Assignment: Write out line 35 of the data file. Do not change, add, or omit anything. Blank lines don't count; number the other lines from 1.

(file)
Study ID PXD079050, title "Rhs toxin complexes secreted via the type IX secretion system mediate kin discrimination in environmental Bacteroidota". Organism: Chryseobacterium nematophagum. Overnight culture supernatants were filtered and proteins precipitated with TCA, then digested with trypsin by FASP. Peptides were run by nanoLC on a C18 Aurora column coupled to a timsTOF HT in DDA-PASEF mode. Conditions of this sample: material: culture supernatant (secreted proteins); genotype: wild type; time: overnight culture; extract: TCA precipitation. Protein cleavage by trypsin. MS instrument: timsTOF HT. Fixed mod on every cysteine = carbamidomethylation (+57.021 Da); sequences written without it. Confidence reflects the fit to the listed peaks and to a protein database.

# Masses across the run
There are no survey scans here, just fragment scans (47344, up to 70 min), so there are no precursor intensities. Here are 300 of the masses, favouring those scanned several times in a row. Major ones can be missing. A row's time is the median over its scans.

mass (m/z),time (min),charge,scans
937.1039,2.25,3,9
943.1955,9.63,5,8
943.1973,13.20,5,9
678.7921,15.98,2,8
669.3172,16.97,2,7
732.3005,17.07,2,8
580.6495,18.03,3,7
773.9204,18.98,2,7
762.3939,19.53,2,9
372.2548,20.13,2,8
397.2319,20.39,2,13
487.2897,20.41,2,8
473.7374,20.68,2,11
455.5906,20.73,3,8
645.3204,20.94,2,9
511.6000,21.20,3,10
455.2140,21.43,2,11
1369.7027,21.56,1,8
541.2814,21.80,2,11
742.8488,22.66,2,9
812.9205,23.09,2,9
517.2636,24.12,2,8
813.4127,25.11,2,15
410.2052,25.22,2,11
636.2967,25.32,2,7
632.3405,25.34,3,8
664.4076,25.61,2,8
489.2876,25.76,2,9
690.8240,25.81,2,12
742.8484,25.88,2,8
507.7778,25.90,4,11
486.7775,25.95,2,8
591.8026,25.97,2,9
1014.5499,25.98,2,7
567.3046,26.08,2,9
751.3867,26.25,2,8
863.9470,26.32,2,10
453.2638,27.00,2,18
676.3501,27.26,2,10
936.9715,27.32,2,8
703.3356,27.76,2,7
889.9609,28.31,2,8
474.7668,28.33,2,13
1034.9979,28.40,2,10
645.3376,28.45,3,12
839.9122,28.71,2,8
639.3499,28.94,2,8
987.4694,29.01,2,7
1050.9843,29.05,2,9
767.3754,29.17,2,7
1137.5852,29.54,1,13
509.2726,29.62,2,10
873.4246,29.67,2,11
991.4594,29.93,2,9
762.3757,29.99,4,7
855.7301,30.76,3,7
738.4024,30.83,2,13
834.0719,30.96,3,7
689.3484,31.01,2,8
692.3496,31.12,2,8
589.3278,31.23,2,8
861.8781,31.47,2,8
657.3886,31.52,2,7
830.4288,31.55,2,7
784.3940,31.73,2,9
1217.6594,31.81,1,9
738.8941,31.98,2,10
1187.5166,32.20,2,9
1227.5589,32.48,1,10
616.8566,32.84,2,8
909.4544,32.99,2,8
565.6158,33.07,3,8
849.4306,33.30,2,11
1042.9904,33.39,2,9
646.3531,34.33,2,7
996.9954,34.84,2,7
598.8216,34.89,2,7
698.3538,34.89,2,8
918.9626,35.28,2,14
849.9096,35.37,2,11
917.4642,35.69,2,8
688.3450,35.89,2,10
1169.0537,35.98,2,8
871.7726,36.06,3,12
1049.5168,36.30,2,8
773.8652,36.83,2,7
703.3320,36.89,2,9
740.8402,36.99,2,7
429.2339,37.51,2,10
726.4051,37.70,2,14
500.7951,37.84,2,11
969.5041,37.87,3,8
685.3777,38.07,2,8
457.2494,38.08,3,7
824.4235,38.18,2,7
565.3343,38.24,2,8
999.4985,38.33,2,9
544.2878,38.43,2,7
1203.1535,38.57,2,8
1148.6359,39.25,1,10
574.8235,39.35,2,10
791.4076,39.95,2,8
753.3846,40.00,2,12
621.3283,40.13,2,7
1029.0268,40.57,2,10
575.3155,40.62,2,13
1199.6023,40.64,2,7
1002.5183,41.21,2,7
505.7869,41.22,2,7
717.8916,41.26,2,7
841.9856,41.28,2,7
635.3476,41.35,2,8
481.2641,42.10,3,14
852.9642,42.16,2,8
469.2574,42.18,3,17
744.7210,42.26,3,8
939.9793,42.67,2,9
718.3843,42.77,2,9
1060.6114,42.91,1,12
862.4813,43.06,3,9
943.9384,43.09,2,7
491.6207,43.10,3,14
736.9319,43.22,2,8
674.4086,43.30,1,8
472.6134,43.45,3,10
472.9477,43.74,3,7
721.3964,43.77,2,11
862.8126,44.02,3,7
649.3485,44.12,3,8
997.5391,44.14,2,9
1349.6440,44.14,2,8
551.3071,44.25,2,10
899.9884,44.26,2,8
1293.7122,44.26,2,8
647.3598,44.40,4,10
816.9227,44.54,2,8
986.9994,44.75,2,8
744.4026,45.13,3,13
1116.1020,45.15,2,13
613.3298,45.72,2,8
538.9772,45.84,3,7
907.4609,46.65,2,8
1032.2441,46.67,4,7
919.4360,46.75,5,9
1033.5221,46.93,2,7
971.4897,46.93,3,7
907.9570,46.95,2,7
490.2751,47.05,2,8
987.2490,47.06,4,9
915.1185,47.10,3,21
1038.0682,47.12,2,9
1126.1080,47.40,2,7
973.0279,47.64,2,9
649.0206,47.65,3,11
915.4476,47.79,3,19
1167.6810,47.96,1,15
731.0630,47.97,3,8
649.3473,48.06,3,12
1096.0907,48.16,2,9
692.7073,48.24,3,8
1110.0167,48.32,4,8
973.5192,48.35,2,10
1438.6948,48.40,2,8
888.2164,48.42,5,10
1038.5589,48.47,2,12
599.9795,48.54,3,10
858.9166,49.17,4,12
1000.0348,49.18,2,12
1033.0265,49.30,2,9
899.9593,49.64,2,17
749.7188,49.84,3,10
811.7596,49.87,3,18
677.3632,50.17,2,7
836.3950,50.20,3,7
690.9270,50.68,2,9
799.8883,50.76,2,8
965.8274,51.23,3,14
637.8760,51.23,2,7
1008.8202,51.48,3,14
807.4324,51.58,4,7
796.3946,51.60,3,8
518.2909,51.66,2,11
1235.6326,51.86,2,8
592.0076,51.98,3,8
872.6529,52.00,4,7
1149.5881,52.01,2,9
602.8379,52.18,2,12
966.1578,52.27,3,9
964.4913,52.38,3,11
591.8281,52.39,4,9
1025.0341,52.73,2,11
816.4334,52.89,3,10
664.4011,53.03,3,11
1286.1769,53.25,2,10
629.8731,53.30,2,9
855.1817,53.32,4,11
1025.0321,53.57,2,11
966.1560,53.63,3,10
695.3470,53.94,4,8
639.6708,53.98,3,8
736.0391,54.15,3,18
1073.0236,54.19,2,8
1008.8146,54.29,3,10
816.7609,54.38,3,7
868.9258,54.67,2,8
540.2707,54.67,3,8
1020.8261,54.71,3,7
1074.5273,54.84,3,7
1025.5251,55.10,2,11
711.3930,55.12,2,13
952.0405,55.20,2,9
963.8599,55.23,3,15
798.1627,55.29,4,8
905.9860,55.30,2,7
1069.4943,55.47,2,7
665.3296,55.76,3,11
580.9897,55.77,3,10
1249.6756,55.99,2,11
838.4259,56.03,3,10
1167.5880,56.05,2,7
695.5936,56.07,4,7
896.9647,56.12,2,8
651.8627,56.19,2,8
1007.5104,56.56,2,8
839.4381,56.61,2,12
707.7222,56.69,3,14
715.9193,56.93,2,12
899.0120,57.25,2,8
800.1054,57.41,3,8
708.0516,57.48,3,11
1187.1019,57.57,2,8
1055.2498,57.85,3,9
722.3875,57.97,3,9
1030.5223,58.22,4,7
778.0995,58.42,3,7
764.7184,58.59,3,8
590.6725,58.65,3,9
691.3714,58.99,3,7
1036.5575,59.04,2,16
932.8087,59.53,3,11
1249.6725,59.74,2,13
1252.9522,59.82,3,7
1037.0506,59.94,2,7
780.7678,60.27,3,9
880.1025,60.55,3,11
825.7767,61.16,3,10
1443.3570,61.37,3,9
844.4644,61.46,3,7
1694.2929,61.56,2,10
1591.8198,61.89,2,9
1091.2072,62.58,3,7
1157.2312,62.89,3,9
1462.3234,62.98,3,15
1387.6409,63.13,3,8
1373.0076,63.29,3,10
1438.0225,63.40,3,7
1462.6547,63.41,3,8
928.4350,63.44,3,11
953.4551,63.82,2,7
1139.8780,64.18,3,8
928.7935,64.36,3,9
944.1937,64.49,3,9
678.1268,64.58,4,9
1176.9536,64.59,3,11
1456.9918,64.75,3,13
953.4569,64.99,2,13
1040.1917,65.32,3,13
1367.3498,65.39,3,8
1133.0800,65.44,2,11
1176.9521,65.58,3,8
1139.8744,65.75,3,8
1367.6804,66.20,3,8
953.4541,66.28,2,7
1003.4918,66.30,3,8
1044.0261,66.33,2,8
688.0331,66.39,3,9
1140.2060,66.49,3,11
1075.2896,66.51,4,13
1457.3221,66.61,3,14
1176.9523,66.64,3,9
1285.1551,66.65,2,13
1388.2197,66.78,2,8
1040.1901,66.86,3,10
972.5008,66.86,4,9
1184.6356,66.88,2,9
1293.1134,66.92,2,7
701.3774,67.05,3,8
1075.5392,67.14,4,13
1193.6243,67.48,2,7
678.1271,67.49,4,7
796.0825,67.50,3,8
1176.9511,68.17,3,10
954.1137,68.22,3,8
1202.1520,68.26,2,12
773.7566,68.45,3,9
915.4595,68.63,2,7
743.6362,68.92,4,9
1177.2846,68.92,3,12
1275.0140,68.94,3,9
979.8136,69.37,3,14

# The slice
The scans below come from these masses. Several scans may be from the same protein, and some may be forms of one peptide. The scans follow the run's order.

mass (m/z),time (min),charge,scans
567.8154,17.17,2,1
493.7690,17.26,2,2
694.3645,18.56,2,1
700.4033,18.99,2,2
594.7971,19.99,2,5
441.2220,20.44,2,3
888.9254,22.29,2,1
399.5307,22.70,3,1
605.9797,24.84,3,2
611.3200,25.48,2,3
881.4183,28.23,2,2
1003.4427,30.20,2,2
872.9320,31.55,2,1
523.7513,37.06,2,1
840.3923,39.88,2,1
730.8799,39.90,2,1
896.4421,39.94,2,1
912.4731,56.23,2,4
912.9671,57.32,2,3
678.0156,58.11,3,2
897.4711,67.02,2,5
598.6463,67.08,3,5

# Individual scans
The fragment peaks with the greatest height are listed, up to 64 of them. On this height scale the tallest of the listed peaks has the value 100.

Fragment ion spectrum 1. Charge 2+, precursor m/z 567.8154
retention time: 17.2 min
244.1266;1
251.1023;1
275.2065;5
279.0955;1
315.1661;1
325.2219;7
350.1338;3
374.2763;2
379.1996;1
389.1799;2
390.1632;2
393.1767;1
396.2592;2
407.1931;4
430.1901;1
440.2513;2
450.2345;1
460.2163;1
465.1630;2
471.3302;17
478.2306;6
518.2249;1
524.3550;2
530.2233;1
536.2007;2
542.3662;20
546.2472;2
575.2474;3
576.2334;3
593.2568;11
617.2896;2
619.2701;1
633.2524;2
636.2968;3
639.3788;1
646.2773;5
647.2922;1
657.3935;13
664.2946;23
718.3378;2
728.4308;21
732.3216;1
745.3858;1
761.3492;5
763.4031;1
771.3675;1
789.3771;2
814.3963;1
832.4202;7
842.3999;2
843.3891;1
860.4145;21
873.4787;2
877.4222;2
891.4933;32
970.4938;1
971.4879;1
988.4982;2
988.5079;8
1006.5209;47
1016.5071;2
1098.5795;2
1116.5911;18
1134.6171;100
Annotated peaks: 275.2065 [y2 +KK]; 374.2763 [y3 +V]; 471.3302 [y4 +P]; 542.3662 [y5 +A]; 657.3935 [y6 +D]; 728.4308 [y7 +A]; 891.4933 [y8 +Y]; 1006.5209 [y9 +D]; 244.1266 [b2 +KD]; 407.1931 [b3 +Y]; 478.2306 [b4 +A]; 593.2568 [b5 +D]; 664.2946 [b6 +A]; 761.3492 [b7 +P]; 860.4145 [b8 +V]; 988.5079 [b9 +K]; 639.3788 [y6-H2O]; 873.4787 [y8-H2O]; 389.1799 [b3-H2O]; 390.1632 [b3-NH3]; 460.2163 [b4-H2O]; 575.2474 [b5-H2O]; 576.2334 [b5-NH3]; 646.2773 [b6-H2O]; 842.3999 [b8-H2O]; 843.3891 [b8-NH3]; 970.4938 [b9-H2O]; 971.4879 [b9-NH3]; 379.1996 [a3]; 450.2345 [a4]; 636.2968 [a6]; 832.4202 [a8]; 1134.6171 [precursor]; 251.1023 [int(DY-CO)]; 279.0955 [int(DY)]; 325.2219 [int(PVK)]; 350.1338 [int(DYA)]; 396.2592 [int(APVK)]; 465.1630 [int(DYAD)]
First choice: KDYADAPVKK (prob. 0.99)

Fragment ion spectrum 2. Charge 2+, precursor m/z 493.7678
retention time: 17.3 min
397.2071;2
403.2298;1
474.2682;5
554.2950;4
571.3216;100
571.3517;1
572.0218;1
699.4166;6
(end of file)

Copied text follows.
507.7778,25.90,4,11